5 Things Microsoft plans to keep aloof from Customers

Microsoft is trying to inch closer towards cloud by shoring up other money makers like Windows 8, Office 365 and other client based products. The plans from Redmond are concealed from public and the company prefers not to talk about the following 5 things:

  1. Emphasis on Windows Azure- The enterprise grade Cloud Platform:

    Windows Cloud Platform exposes you to a myriad of options making release experience exquisite. Flexibility to build, deploy and manage applications along with facilities of load balancing, automatic OS and service patching and resiliency to hardware failure makes Azure a winner.

  2. Business model to target Consumers:

    Windows RT which is the ARM based version of Windows on tablets doesn’t provide the same manageability features as 32-bit and 64-bit versions but the power efficient tablets are useful in difficult environments. The Metro interface has not gone well with entrepreneurs because it would involve UI training for its employees.

  3. Microsoft is favouring Pro-Windows decisions:

    Decision to stultify Visual Studio Express from producing any standard Windows application amazed everyone. Fortunately the decision was later reversed but it clearly proved once again that the decisions at Redmond are favouring Windows.

  4. Windows 7 is a rock solid upgrade over Win XP:

    The transition from Windows XP to Windows 7 is underway in most of the organizations at a time when Microsoft is planning to launch its latest OS, Windows 8. Market is not comfortable with another upgrade because it will involve a lot of training costs. Windows 8 boasts of some of the unique features like Windows To Go, a faster boot sequence and better Bit Locker support, but yet falls short of convincing entrepreneurs for a switch from Windows 7.

  5. The road ahead is blurred:

    Microsoft knows that they are running a marathon and not a sprint. Hence, the road ahead looks fuzzy and their moves are kept secret so that when the products are unleashed in the market, the brouhaha around it can be converted into sales.

Microsoft faces innumerable problems and only time can tell if their mammoth experience and solid vision can take them through.

Jul 2012
POSTED IN Steven Macdessi

5 secrets that Microsoft doesn’t want to share

Microsoft is reshaping its business objectives by moving into new territories. From its new client operating system Windows 8 which will be available from October 26, the focus has suddenly shifted to its flexible Windows Azure Cloud services. There are 5 secrets which Microsoft prefers not to share with you or your Chief Information Officer.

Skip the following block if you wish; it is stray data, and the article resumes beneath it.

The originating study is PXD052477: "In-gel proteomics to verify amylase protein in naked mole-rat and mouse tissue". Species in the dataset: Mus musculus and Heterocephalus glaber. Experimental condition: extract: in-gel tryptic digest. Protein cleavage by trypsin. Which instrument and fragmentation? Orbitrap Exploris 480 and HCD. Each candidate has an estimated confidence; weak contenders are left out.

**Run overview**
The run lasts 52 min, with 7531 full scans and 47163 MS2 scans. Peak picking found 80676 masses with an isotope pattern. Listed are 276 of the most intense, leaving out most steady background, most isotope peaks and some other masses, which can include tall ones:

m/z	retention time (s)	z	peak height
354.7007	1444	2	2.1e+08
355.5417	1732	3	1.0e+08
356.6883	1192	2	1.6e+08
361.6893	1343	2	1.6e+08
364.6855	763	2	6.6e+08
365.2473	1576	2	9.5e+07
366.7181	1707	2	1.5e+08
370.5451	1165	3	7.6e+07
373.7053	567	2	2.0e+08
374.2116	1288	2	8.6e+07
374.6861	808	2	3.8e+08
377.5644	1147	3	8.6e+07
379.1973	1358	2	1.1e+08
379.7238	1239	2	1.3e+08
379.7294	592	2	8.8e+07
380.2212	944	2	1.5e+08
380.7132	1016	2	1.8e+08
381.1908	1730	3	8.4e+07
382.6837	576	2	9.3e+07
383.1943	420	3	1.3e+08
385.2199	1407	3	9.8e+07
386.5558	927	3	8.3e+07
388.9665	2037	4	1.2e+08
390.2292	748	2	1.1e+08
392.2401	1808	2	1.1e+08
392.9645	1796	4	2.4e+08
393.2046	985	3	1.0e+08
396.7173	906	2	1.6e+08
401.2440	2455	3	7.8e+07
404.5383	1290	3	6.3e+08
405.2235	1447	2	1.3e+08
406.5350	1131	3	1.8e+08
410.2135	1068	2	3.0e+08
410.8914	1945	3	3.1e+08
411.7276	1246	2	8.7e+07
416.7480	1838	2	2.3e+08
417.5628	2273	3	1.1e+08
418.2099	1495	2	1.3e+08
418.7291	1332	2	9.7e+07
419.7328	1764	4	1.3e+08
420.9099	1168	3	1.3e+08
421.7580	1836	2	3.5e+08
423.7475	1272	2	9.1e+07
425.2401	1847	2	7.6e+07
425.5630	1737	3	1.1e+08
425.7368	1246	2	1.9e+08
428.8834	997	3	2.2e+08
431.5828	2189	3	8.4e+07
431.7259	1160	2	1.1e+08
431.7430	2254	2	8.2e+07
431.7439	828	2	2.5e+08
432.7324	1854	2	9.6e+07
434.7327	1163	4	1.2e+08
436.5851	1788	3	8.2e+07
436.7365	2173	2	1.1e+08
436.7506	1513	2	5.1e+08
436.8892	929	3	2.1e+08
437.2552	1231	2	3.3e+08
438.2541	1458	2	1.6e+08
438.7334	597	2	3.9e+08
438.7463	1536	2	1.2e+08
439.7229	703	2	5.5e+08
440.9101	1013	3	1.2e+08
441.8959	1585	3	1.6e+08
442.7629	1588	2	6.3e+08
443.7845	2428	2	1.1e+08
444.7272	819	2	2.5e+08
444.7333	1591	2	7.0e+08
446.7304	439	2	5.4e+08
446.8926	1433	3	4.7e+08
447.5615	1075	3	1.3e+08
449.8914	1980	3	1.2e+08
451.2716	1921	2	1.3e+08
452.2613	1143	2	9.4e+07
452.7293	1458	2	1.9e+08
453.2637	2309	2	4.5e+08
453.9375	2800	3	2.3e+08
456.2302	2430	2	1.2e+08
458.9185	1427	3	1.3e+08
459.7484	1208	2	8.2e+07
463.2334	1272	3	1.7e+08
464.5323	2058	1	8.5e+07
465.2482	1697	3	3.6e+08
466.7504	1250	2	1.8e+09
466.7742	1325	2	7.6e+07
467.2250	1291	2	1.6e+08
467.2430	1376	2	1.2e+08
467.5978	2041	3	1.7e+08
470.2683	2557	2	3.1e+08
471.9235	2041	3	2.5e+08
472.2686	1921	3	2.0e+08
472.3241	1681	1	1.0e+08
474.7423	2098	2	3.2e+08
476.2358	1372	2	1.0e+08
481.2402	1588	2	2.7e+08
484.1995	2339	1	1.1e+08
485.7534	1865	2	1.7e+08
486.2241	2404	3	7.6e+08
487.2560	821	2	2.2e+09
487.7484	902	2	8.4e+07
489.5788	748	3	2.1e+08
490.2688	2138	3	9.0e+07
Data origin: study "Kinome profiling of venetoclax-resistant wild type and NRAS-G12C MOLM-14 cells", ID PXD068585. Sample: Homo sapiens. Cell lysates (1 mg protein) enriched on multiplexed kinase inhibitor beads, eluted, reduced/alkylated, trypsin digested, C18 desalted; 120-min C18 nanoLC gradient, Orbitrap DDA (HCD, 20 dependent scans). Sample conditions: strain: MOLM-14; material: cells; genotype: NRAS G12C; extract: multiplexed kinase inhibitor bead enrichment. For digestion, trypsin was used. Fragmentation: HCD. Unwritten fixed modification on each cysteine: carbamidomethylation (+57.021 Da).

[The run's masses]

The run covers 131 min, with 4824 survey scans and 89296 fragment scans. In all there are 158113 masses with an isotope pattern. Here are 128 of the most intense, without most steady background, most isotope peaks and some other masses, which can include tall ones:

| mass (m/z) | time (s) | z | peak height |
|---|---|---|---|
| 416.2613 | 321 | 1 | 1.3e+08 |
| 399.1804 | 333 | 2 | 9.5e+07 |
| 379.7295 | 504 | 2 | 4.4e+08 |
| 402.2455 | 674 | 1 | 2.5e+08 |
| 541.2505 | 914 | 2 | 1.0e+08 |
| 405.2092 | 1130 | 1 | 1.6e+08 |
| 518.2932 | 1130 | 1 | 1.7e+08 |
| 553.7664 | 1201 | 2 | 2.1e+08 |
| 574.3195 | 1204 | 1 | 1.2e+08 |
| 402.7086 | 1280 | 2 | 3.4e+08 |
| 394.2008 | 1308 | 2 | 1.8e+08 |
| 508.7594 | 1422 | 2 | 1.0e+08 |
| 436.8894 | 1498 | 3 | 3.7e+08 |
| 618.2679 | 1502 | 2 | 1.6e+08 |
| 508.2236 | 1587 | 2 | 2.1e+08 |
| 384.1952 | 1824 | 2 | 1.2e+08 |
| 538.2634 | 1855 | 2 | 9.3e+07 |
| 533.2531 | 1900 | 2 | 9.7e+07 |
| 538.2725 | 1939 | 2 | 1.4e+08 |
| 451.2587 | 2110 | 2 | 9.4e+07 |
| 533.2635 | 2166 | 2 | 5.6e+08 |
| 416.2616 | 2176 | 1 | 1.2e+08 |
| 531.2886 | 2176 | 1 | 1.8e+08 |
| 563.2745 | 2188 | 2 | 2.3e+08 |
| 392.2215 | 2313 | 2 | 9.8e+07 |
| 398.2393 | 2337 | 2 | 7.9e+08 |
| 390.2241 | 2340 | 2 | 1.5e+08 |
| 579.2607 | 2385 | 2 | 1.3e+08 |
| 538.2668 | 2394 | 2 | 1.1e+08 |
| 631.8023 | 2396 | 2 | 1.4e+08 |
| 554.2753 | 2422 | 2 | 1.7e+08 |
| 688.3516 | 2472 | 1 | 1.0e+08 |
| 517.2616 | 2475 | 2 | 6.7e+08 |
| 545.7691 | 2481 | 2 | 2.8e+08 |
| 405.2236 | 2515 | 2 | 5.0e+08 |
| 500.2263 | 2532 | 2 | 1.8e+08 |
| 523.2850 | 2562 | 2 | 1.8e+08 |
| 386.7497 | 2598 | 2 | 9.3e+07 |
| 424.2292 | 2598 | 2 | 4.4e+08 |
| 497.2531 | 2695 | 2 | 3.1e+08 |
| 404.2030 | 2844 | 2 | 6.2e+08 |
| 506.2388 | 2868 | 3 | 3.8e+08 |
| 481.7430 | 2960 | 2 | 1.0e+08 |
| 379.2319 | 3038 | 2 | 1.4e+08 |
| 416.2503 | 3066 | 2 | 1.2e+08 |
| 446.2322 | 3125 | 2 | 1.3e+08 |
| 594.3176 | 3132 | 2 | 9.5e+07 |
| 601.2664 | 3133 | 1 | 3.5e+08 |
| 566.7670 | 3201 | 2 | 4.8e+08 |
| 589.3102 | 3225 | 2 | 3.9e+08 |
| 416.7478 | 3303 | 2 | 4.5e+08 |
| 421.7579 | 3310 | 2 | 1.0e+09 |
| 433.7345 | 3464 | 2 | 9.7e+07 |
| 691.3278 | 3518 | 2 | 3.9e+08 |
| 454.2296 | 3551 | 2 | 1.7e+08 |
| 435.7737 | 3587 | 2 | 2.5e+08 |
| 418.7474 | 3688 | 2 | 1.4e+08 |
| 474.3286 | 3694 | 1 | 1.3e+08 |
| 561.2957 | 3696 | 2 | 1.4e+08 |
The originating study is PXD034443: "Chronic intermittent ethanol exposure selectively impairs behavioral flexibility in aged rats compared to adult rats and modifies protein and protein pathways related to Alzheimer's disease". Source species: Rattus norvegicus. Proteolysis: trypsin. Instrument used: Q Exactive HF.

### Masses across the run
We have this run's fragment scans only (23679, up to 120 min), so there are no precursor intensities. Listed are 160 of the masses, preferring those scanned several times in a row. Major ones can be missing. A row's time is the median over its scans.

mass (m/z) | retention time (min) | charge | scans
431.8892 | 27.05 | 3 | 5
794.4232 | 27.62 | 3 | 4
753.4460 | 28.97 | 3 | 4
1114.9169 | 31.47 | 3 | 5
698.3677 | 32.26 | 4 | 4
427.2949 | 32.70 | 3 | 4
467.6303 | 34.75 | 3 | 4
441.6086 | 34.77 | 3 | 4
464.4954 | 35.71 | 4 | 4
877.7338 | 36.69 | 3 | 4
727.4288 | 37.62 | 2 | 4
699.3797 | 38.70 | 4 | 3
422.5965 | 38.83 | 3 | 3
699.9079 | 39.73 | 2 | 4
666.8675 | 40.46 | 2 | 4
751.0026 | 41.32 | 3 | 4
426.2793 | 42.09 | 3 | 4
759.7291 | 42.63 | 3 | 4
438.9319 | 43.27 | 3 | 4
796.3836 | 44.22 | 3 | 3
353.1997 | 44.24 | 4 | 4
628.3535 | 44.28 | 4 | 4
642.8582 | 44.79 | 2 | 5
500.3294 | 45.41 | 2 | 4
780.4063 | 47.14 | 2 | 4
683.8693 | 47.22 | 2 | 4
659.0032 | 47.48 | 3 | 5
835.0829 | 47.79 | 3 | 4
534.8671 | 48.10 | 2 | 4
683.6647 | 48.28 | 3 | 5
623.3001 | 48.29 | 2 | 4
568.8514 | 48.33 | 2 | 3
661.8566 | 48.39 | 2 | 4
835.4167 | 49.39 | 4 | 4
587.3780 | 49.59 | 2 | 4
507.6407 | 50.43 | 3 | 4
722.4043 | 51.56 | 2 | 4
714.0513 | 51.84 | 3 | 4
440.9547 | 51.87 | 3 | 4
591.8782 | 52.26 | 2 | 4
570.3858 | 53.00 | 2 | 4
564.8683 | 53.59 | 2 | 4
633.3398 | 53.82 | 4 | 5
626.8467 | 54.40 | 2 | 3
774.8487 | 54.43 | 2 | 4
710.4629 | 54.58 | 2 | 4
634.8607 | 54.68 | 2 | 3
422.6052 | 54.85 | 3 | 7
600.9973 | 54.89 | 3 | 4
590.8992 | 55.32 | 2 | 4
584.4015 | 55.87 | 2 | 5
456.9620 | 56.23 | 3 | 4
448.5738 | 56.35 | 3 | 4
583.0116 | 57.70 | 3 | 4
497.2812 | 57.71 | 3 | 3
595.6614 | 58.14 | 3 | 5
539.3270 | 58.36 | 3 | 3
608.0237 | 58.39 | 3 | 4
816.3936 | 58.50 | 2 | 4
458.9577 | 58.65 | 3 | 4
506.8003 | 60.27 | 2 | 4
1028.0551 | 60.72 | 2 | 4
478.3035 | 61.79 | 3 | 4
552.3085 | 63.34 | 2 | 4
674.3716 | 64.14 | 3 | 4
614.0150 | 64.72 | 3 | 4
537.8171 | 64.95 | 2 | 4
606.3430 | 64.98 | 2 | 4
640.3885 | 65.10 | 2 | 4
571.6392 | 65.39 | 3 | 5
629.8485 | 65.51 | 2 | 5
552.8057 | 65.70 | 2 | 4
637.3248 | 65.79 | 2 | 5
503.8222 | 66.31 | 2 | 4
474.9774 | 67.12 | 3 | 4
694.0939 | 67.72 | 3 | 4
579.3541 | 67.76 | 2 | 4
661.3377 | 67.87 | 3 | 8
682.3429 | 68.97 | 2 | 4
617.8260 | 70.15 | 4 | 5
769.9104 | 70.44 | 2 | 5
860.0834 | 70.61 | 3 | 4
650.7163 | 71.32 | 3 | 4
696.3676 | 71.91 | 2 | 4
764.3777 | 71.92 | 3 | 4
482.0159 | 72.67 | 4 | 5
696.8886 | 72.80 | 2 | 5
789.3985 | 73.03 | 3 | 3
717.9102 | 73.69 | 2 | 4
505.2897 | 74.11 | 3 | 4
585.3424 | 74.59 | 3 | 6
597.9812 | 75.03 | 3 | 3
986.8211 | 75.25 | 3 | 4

1. Cloud services offers you first class release experience:

    As more and more enterprises are moving towards the cloud, there is a growing demand for Microsoft’s expertise in delivering world class products. The next version of SharePoint will be first in cloud and later in the premises. Cloud based Office 365 is easy to set up and use with options to work anywhere at lower costs.

  2. Microsoft yearns to become a Pro-Consumer business:

    Tablets powered with ARM-based processors i.e. Windows RT will be a new terrain for Microsoft where it will compete with iPad and Android tablets. This step is seen as a measure to woo customers by providing power efficient devices. There have been a lot of changes made to the user interface of Windows 8. It has tried to ape the Metro interface of the tablet rather than the desktop UI.

  3. Windows client calls the shots at Microsoft:

    Visual Studio express was planned to be restricted for developing only Metro-style applications for tablets and Win 8. Luckily, the decision was reversed. Basically the instructions are loud and clear which says that the applications should be created to suit consumer products powered by Windows.

  4. Windows 7 is a success and apt up gradation over Windows XP:

    Win 7 has been accepted at the enterprise level and it looks highly unlikely that the companies will be comfortable to make another shift to Windows 8. Although, Windows 8 owns few nice features like faster boot sequence and better Bit Locker, still it doesn’t justify a transition from Win 7.

  5. A muzzy roadmap lies ahead:

    The efforts to mimic Apple and keeping things concealed from the customers in order to cash on the buzz and euphoria surrounding its product is no more working for Microsoft.

Microsoft is facing a plethora of issues and it calls for a committed effort in order to come off with flying colours. It’s a matter of time until things become clearer.

Jul 2012
POSTED IN Steven Macdessi